White House leaning toward canceling $10,000 in student loan debt for borrowers who make less than $125,000
White House officials have been weighing – and leaning toward – the cancellation of up to $10,000 in student loan debt per borrower tied to an income threshold.
According to multiple sources familiar with the discussions, the plan is designed to offer the forgiveness to individuals who earn less than $125,000 per year.
In addition to that baseline of student loan debt forgiveness for individuals who fall under a certain income level, administration officials have also recently discussed the possibility of additional forgiveness for specific subsets of the population, according to sources familiar with internal discussions in the administration.
The announcement could come as early as Wednesday, but it is not clear that a final decision on the details of the announcement – as well as the timing – has been made, and there could always be eleventh hour changes. The White House is also expected to address in the coming days whether to extend again the current pause on federal student loan payments, which is set to expire on August 31.
Payments have not been required on most federal student loans since March 2020, when the Covid-19 pandemic hit the US, greatly affecting the economy. Biden has extended the pause four times, most recently in April, arguing that it was necessary to allow federal student loan borrowers to get back on their feet.
In recent days, White House officials have been in communication with lawmakers to discuss their thinking on student loan debt forgiveness, ahead of the current pause on payments expiring. Last week, for example, Senate Majority Leader Chuck Schumer, Democratic Sen. Elizabeth Warren of Massachusetts, and Democratic Sen. Raphael Warnock of Georgia, had a discussion with senior White House officials, sources said.
The White House has suggested in the past that Biden was considering canceling $10,000 per borrower but excluding those who earn more than $125,000 a year.
Setting an income cap, which has been the subject of intense debate both inside and outside the administration, was also crafted as a buffer against criticism that the forgiveness would benefit those with the means to manage their debt payments.
Education Secretary Miguel Cardona said Sunday that Americans can expect a decision from the administration on student loans in the “next week or so.” With less than two weeks to go, Americans have been left guessing for weeks whether Biden will extend the current moratorium or, perhaps, forgive some of their debt.
“We’ve been talking daily about this, and I can tell you the American people will hear within the next week or so from the President and the Department of Education on what we’re going to be doing around that,” Cardona told NBC’s Chuck Todd on “Meet the Press.”
He did not elaborate on the details, saying he would not get ahead of the announcement.
Some Democratic lawmakers and advocates have been urging Biden to broadly cancel up to $50,000 in student loan debt per borrower, but the President has consistently pushed back on canceling that much.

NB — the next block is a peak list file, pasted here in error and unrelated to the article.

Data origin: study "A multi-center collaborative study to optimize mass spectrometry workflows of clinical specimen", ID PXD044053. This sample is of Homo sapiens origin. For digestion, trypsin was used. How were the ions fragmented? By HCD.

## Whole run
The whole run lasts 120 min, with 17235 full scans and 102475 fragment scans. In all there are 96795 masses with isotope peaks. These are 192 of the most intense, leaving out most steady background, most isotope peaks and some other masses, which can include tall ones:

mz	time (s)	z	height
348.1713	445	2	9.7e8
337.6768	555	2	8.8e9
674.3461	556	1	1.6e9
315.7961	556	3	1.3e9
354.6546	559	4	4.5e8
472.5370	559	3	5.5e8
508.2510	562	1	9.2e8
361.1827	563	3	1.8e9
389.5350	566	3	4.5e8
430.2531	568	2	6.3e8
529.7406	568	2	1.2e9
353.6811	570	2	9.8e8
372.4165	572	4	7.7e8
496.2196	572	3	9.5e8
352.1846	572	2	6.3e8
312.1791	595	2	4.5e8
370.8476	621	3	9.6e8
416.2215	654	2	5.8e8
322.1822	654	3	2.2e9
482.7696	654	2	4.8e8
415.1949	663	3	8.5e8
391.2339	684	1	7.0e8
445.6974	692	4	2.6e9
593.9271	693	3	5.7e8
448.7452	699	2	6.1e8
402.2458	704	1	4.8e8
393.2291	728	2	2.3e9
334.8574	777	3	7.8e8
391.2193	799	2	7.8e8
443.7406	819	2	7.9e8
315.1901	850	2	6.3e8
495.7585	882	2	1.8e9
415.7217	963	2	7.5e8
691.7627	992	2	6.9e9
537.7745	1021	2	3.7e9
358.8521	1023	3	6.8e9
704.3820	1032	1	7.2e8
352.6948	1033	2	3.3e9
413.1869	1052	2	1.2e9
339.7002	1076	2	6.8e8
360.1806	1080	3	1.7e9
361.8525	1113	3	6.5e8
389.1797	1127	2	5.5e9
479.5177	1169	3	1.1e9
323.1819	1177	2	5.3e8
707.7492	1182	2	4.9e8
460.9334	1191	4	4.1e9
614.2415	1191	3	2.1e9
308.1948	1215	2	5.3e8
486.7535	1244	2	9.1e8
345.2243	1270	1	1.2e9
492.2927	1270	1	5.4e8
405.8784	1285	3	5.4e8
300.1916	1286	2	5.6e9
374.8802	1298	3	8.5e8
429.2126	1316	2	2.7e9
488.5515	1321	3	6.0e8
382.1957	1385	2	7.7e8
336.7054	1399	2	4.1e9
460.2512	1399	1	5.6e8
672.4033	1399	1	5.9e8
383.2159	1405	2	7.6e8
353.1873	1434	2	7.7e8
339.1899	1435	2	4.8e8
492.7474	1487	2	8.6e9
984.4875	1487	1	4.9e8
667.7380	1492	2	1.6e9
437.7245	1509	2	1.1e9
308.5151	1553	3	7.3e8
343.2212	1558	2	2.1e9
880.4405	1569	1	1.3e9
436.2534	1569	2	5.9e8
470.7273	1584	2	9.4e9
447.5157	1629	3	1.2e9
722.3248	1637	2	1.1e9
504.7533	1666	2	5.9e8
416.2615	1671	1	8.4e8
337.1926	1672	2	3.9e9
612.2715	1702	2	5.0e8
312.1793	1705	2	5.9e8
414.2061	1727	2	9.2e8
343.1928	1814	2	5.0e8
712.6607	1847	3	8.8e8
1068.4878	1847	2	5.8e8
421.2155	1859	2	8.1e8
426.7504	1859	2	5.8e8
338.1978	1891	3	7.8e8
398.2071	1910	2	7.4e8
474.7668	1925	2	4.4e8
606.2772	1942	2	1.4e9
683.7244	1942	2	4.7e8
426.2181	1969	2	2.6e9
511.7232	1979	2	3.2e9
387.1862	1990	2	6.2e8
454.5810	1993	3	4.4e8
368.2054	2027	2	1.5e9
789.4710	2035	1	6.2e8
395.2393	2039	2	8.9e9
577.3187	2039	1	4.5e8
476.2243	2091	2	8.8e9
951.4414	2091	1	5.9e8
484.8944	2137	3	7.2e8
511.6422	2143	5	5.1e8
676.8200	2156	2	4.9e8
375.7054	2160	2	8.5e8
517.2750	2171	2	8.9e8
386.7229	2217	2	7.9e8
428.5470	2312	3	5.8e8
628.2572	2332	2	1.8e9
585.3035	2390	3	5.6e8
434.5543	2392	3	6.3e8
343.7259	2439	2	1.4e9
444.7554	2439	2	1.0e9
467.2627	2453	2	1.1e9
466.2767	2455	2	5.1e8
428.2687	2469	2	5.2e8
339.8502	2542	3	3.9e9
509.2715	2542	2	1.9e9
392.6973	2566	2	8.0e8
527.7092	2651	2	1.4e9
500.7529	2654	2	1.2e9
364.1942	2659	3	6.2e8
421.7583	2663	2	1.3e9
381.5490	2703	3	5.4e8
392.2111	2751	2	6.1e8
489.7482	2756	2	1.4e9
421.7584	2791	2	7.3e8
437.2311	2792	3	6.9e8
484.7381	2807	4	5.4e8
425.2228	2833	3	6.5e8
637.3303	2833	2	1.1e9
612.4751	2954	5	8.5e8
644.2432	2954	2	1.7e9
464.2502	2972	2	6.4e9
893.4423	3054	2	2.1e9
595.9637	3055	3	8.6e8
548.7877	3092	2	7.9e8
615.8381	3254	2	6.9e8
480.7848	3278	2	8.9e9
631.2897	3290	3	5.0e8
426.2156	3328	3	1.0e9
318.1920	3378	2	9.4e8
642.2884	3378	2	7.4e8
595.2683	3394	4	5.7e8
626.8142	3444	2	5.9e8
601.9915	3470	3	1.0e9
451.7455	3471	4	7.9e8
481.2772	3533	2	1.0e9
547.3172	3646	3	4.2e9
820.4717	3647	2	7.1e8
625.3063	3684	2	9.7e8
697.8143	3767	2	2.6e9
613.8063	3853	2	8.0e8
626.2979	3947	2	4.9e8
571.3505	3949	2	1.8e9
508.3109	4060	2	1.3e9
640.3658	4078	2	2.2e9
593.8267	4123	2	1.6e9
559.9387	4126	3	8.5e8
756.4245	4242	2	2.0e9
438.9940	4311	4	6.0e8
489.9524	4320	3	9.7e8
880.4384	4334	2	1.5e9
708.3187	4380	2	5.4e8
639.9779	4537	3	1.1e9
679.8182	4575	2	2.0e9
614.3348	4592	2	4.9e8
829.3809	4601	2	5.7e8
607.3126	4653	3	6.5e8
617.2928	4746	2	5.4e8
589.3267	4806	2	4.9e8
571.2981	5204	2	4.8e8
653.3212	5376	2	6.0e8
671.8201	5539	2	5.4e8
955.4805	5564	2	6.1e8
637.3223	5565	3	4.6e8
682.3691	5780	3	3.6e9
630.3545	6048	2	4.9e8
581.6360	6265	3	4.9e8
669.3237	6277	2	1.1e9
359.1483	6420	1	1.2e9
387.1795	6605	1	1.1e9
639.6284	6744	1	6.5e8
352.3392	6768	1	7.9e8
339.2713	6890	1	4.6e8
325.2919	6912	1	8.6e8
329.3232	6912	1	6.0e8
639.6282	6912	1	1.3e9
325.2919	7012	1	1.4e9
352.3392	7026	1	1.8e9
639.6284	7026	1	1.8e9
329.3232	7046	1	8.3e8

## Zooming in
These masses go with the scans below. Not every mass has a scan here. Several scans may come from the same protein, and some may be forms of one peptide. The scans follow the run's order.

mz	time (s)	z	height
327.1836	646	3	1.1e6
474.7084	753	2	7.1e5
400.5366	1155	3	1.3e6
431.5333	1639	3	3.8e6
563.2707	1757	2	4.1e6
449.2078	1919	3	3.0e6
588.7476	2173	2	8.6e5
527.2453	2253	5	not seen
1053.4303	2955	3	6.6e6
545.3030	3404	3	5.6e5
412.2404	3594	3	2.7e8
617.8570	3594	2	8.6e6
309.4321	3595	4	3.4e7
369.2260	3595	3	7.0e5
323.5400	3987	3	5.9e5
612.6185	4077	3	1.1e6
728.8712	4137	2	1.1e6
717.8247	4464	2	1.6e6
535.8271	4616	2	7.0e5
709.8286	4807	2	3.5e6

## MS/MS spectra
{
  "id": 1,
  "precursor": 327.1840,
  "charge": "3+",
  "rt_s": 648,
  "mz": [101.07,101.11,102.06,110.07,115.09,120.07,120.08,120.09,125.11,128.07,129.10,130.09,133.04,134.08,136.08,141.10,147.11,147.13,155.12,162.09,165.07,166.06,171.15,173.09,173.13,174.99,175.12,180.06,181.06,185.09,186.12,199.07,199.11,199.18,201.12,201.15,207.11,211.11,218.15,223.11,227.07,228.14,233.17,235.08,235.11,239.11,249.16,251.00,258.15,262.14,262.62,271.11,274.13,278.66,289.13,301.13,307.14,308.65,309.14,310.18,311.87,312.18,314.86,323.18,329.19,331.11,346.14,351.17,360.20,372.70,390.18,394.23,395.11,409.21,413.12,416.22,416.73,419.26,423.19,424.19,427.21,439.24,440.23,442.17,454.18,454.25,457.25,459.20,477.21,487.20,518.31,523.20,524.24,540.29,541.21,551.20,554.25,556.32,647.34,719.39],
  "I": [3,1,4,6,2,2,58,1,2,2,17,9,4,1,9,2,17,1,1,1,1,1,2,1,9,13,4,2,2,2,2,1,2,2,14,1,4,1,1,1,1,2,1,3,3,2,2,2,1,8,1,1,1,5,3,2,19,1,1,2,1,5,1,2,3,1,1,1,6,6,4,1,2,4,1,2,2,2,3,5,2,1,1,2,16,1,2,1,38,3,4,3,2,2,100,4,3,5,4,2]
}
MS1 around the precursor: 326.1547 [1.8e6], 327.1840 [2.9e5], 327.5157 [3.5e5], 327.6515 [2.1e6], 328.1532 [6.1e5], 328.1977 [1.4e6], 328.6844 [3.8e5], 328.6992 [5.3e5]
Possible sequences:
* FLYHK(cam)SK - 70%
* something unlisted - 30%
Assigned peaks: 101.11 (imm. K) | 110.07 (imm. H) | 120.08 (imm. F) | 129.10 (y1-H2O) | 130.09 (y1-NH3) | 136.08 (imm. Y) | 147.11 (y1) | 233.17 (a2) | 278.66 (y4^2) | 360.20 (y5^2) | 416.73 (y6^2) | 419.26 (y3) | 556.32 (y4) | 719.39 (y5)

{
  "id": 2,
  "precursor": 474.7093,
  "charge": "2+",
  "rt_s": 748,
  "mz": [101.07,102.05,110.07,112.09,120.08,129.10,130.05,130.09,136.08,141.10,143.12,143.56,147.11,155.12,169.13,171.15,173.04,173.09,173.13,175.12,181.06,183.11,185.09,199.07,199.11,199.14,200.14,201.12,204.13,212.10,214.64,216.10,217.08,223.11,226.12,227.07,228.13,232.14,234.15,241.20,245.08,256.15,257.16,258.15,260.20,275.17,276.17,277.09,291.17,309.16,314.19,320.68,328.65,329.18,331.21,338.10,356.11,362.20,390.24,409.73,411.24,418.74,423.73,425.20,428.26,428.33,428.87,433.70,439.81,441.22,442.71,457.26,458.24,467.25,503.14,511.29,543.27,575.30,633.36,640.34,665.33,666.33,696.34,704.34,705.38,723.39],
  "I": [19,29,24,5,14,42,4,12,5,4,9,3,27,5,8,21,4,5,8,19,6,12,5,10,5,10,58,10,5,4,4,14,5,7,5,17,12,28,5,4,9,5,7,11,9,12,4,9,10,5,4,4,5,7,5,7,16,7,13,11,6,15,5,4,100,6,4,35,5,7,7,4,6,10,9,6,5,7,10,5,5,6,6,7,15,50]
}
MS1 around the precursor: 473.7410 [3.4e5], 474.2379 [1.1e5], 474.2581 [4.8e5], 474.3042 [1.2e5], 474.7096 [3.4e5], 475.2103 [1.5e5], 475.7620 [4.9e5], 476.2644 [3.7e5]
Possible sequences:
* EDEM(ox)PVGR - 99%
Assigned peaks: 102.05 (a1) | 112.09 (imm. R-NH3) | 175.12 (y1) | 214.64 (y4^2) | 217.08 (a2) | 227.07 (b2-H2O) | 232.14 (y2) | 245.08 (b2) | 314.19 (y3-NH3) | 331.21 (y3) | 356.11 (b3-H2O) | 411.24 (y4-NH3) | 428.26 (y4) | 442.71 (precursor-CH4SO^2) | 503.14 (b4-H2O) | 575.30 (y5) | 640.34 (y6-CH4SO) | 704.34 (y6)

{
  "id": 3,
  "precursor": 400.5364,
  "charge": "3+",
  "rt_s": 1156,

Biden has canceled more student loan debt than any other president, with his administration authorizing the cancellation of nearly $32 billion in loans largely for borrowers who were defrauded by their for-profit colleges and for permanently disabled borrowers.
Student loans in the United States are a form of financial aid intended to help students access higher education. In 2018, 70 percent of higher education graduates had used loans to cover some or all of their expenses. With notable exceptions, student loans must be repaid, in contrast to other forms of financial aid such as scholarships, which are not repaid, and grants, which rarely have to be repaid. Student loans may be discharged through bankruptcy, but this is difficult.
Student loan debt has proliferated since 2006, totaling $1.73 trillion by July 2021. In 2019, students who borrowed to complete a bachelor’s degree had about $30,000 of debt upon graduation. Almost half of all loans are for graduate school, typically in much higher amounts. Loan amounts vary widely based on race, social class, age, institution type, and degree sought. As of 2017, student debt constituted the largest non-mortgage liability for US households. Research indicates that increasing borrowing limits drives tuition increases.
Student loan defaults are disproportionately common in the for-profit college sector. The schools whose students have the highest amount of debt are University of Phoenix, Walden University, Nova Southeastern University, Capella University, and Strayer University. Except for Nova Southeastern, they are all for-profit. In 2018, the National Center for Education Statistics reported that the 12-year student loan default rate for for-profit colleges was 52 percent. The 12-year student loan default rate for African Americans attending for-profit colleges was reported to be 66 percent.
The default rate for borrowers who do not complete their degree is three times the rate for those who did. A 2018 Brookings Institution study projected that “nearly 40 percent of students who took out loans in 2004 may default by 2023.”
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